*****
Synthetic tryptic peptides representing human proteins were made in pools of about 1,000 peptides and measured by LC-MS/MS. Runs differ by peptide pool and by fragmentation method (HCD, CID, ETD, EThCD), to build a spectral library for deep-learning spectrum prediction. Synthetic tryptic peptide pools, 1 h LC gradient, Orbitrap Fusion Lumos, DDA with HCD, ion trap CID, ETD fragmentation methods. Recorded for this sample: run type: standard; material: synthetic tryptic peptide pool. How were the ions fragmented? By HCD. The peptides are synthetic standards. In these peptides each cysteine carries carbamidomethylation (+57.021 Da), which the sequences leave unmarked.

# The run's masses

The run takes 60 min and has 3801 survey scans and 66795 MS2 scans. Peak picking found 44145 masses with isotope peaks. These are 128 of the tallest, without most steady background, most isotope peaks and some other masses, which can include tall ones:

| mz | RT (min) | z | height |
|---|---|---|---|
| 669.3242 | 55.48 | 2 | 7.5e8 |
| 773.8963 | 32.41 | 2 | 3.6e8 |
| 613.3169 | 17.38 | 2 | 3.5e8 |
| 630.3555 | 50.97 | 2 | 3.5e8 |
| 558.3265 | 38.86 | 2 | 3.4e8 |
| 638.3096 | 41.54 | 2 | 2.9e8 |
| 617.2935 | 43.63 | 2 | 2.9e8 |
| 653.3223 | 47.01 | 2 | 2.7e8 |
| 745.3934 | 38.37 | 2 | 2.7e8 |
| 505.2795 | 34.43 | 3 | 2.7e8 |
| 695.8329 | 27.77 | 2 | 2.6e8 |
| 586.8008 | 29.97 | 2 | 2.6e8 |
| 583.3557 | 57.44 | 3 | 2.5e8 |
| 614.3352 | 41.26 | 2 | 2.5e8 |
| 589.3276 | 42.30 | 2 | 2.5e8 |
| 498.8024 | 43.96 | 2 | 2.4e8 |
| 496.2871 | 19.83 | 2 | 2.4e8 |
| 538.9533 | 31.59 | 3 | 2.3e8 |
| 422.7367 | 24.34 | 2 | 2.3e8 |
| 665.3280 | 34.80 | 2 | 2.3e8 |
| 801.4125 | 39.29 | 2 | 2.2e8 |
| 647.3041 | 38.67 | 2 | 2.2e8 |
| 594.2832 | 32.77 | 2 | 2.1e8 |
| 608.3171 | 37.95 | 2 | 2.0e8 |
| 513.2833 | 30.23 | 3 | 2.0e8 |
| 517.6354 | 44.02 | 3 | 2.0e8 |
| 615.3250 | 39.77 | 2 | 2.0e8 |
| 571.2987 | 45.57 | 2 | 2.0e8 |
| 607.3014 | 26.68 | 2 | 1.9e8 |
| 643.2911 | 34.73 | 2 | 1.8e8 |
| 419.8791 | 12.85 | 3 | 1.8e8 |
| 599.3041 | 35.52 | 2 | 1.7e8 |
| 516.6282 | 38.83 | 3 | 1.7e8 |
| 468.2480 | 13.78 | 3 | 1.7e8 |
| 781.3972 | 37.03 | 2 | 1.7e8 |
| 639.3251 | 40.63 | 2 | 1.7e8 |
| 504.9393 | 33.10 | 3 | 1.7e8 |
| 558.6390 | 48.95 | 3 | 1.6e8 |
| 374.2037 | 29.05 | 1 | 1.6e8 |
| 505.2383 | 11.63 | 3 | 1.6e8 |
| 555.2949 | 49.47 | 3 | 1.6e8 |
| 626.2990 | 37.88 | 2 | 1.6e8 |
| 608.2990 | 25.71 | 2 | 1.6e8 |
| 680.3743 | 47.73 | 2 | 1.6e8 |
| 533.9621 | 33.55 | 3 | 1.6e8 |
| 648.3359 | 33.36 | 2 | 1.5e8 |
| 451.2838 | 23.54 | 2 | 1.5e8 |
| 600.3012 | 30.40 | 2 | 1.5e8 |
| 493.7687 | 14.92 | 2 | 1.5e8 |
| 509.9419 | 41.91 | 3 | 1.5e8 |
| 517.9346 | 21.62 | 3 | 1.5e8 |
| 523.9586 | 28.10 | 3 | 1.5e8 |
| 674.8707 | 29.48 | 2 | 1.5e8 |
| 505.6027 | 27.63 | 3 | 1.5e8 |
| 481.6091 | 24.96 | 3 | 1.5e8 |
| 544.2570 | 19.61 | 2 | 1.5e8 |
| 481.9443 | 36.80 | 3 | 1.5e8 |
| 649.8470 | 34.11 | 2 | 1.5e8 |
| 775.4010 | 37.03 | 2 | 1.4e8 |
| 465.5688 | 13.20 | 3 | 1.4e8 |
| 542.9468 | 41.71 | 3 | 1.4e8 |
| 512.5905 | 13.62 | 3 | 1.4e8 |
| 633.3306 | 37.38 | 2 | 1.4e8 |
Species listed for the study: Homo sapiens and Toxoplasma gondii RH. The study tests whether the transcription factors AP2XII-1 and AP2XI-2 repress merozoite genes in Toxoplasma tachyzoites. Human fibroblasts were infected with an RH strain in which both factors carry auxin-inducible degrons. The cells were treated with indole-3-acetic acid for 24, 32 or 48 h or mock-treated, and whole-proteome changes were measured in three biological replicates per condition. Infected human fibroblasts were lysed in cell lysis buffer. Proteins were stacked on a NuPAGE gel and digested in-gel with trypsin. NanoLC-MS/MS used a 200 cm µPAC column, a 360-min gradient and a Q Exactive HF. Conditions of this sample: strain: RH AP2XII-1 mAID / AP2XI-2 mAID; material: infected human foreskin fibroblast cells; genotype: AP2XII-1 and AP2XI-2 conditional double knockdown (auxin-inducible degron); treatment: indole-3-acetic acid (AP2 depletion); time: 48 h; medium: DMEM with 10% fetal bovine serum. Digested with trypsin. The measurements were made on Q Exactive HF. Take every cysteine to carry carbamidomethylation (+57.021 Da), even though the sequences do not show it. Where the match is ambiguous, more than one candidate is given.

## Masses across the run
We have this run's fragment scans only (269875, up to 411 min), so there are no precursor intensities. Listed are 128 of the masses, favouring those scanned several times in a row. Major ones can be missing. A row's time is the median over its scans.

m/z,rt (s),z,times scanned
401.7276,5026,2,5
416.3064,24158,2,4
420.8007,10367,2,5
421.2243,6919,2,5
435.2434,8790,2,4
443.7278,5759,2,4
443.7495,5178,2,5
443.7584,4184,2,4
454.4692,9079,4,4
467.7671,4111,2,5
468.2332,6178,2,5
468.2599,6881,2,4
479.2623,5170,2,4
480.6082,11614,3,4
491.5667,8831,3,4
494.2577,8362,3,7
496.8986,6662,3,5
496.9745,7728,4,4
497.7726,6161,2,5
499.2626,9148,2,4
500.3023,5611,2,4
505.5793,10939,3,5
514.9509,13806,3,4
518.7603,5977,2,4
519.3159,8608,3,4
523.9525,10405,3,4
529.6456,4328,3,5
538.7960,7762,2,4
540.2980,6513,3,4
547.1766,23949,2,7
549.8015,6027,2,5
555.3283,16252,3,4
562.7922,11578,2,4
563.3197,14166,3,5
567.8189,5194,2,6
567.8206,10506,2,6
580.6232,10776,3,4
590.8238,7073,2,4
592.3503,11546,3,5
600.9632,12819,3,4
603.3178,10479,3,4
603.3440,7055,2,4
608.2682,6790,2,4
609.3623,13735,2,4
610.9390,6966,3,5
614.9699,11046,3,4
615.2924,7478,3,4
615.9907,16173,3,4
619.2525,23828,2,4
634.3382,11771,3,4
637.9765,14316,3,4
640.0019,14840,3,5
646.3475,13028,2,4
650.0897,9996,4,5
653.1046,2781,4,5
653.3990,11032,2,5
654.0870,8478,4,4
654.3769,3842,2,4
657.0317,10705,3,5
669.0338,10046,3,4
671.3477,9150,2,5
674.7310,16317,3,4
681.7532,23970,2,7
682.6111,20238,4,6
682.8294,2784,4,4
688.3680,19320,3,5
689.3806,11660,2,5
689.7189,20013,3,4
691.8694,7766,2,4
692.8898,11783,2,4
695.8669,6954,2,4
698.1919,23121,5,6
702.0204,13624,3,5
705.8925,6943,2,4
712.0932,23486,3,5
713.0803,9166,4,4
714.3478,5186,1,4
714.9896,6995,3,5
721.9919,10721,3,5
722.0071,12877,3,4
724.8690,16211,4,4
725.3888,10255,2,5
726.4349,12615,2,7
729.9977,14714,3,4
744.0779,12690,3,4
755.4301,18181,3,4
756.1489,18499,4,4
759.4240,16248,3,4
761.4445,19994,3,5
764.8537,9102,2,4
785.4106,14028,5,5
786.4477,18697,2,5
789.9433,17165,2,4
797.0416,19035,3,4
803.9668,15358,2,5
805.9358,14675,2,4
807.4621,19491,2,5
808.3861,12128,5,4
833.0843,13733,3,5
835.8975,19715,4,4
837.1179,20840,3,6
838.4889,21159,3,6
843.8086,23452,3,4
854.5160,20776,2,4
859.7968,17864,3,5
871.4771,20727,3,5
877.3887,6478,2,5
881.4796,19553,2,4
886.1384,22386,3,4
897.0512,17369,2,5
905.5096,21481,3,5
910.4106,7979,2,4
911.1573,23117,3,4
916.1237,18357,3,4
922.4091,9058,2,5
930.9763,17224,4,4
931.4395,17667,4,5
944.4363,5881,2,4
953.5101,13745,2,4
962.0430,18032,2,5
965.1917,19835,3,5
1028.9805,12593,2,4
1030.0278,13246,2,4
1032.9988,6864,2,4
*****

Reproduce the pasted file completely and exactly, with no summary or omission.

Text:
Synthetic tryptic peptides representing human proteins were made in pools of about 1,000 peptides and measured by LC-MS/MS. Runs differ by peptide pool and by fragmentation method (HCD, CID, ETD, EThCD), to build a spectral library for deep-learning spectrum prediction. Synthetic tryptic peptide pools, 1 h LC gradient, Orbitrap Fusion Lumos, DDA with HCD, ion trap CID, ETD fragmentation methods. Recorded for this sample: run type: standard; material: synthetic tryptic peptide pool. How were the ions fragmented? By HCD. The peptides are synthetic standards. In these peptides each cysteine carries carbamidomethylation (+57.021 Da), which the sequences leave unmarked.

# The run's masses

The run takes 60 min and has 3801 survey scans and 66795 MS2 scans. Peak picking found 44145 masses with isotope peaks. These are 128 of the tallest, without most steady background, most isotope peaks and some other masses, which can include tall ones:

| mz | RT (min) | z | height |
|---|---|---|---|
| 669.3242 | 55.48 | 2 | 7.5e8 |
| 773.8963 | 32.41 | 2 | 3.6e8 |
| 613.3169 | 17.38 | 2 | 3.5e8 |
| 630.3555 | 50.97 | 2 | 3.5e8 |
| 558.3265 | 38.86 | 2 | 3.4e8 |
| 638.3096 | 41.54 | 2 | 2.9e8 |
| 617.2935 | 43.63 | 2 | 2.9e8 |
| 653.3223 | 47.01 | 2 | 2.7e8 |
| 745.3934 | 38.37 | 2 | 2.7e8 |
| 505.2795 | 34.43 | 3 | 2.7e8 |
| 695.8329 | 27.77 | 2 | 2.6e8 |
| 586.8008 | 29.97 | 2 | 2.6e8 |
| 583.3557 | 57.44 | 3 | 2.5e8 |
| 614.3352 | 41.26 | 2 | 2.5e8 |
| 589.3276 | 42.30 | 2 | 2.5e8 |
| 498.8024 | 43.96 | 2 | 2.4e8 |
| 496.2871 | 19.83 | 2 | 2.4e8 |
| 538.9533 | 31.59 | 3 | 2.3e8 |
| 422.7367 | 24.34 | 2 | 2.3e8 |
| 665.3280 | 34.80 | 2 | 2.3e8 |
| 801.4125 | 39.29 | 2 | 2.2e8 |
| 647.3041 | 38.67 | 2 | 2.2e8 |
| 594.2832 | 32.77 | 2 | 2.1e8 |
| 608.3171 | 37.95 | 2 | 2.0e8 |
| 513.2833 | 30.23 | 3 | 2.0e8 |
| 517.6354 | 44.02 | 3 | 2.0e8 |
| 615.3250 | 39.77 | 2 | 2.0e8 |
| 571.2987 | 45.57 | 2 | 2.0e8 |
| 607.3014 | 26.68 | 2 | 1.9e8 |
| 643.2911 | 34.73 | 2 | 1.8e8 |
| 419.8791 | 12.85 | 3 | 1.8e8 |
| 599.3041 | 35.52 | 2 | 1.7e8 |
| 516.6282 | 38.83 | 3 | 1.7e8 |
| 468.2480 | 13.78 | 3 | 1.7e8 |
| 781.3972 | 37.03 | 2 | 1.7e8 |
| 639.3251 | 40.63 | 2 | 1.7e8 |
| 504.9393 | 33.10 | 3 | 1.7e8 |
| 558.6390 | 48.95 | 3 | 1.6e8 |
| 374.2037 | 29.05 | 1 | 1.6e8 |
| 505.2383 | 11.63 | 3 | 1.6e8 |
| 555.2949 | 49.47 | 3 | 1.6e8 |
| 626.2990 | 37.88 | 2 | 1.6e8 |
| 608.2990 | 25.71 | 2 | 1.6e8 |
| 680.3743 | 47.73 | 2 | 1.6e8 |
| 533.9621 | 33.55 | 3 | 1.6e8 |
| 648.3359 | 33.36 | 2 | 1.5e8 |
| 451.2838 | 23.54 | 2 | 1.5e8 |
| 600.3012 | 30.40 | 2 | 1.5e8 |
| 493.7687 | 14.92 | 2 | 1.5e8 |
| 509.9419 | 41.91 | 3 | 1.5e8 |
| 517.9346 | 21.62 | 3 | 1.5e8 |
| 523.9586 | 28.10 | 3 | 1.5e8 |
| 674.8707 | 29.48 | 2 | 1.5e8 |
| 505.6027 | 27.63 | 3 | 1.5e8 |
| 481.6091 | 24.96 | 3 | 1.5e8 |
| 544.2570 | 19.61 | 2 | 1.5e8 |
| 481.9443 | 36.80 | 3 | 1.5e8 |
| 649.8470 | 34.11 | 2 | 1.5e8 |
| 775.4010 | 37.03 | 2 | 1.4e8 |
| 465.5688 | 13.20 | 3 | 1.4e8 |
| 542.9468 | 41.71 | 3 | 1.4e8 |
| 512.5905 | 13.62 | 3 | 1.4e8 |
| 633.3306 | 37.38 | 2 | 1.4e8 |
Species listed for the study: Homo sapiens and Toxoplasma gondii RH. The study tests whether the transcription factors AP2XII-1 and AP2XI-2 repress merozoite genes in Toxoplasma tachyzoites. Human fibroblasts were infected with an RH strain in which both factors carry auxin-inducible degrons. The cells were treated with indole-3-acetic acid for 24, 32 or 48 h or mock-treated, and whole-proteome changes were measured in three biological replicates per condition. Infected human fibroblasts were lysed in cell lysis buffer. Proteins were stacked on a NuPAGE gel and digested in-gel with trypsin. NanoLC-MS/MS used a 200 cm µPAC column, a 360-min gradient and a Q Exactive HF. Conditions of this sample: strain: RH AP2XII-1 mAID / AP2XI-2 mAID; material: infected human foreskin fibroblast cells; genotype: AP2XII-1 and AP2XI-2 conditional double knockdown (auxin-inducible degron); treatment: indole-3-acetic acid (AP2 depletion); time: 48 h; medium: DMEM with 10% fetal bovine serum. Digested with trypsin. The measurements were made on Q Exactive HF. Take every cysteine to carry carbamidomethylation (+57.021 Da), even though the sequences do not show it. Where the match is ambiguous, more than one candidate is given.

## Masses across the run
We have this run's fragment scans only (269875, up to 411 min), so there are no precursor intensities. Listed are 128 of the masses, favouring those scanned several times in a row. Major ones can be missing. A row's time is the median over its scans.

m/z,rt (s),z,times scanned
401.7276,5026,2,5
416.3064,24158,2,4
420.8007,10367,2,5
421.2243,6919,2,5
435.2434,8790,2,4
443.7278,5759,2,4
443.7495,5178,2,5
443.7584,4184,2,4
454.4692,9079,4,4
467.7671,4111,2,5
468.2332,6178,2,5
468.2599,6881,2,4
479.2623,5170,2,4
480.6082,11614,3,4
491.5667,8831,3,4
494.2577,8362,3,7
496.8986,6662,3,5
496.9745,7728,4,4
497.7726,6161,2,5
499.2626,9148,2,4
500.3023,5611,2,4
505.5793,10939,3,5
514.9509,13806,3,4
518.7603,5977,2,4
519.3159,8608,3,4
523.9525,10405,3,4
529.6456,4328,3,5
538.7960,7762,2,4
540.2980,6513,3,4
547.1766,23949,2,7
549.8015,6027,2,5
555.3283,16252,3,4
562.7922,11578,2,4
563.3197,14166,3,5
567.8189,5194,2,6
567.8206,10506,2,6
580.6232,10776,3,4
590.8238,7073,2,4
592.3503,11546,3,5
600.9632,12819,3,4
603.3178,10479,3,4
603.3440,7055,2,4
608.2682,6790,2,4
609.3623,13735,2,4
610.9390,6966,3,5
614.9699,11046,3,4
615.2924,7478,3,4
615.9907,16173,3,4
619.2525,23828,2,4
634.3382,11771,3,4
637.9765,14316,3,4
640.0019,14840,3,5
646.3475,13028,2,4
650.0897,9996,4,5
653.1046,2781,4,5
653.3990,11032,2,5
654.0870,8478,4,4
654.3769,3842,2,4
657.0317,10705,3,5
669.0338,10046,3,4
671.3477,9150,2,5
674.7310,16317,3,4
681.7532,23970,2,7
682.6111,20238,4,6
682.8294,2784,4,4
688.3680,19320,3,5
689.3806,11660,2,5
689.7189,20013,3,4
691.8694,7766,2,4
692.8898,11783,2,4
695.8669,6954,2,4
698.1919,23121,5,6
702.0204,13624,3,5
705.8925,6943,2,4
712.0932,23486,3,5
713.0803,9166,4,4
714.3478,5186,1,4
714.9896,6995,3,5
721.9919,10721,3,5
722.0071,12877,3,4
724.8690,16211,4,4
725.3888,10255,2,5
726.4349,12615,2,7
729.9977,14714,3,4
744.0779,12690,3,4
755.4301,18181,3,4
756.1489,18499,4,4
759.4240,16248,3,4
761.4445,19994,3,5
764.8537,9102,2,4
785.4106,14028,5,5
786.4477,18697,2,5
789.9433,17165,2,4
797.0416,19035,3,4
803.9668,15358,2,5
805.9358,14675,2,4
807.4621,19491,2,5
808.3861,12128,5,4
833.0843,13733,3,5
835.8975,19715,4,4
837.1179,20840,3,6
838.4889,21159,3,6
843.8086,23452,3,4
854.5160,20776,2,4
859.7968,17864,3,5
871.4771,20727,3,5
877.3887,6478,2,5
881.4796,19553,2,4
886.1384,22386,3,4
897.0512,17369,2,5
905.5096,21481,3,5
910.4106,7979,2,4
911.1573,23117,3,4
916.1237,18357,3,4
922.4091,9058,2,5
930.9763,17224,4,4
931.4395,17667,4,5
944.4363,5881,2,4
953.5101,13745,2,4
962.0430,18032,2,5
965.1917,19835,3,5
1028.9805,12593,2,4
1030.0278,13246,2,4
1032.9988,6864,2,4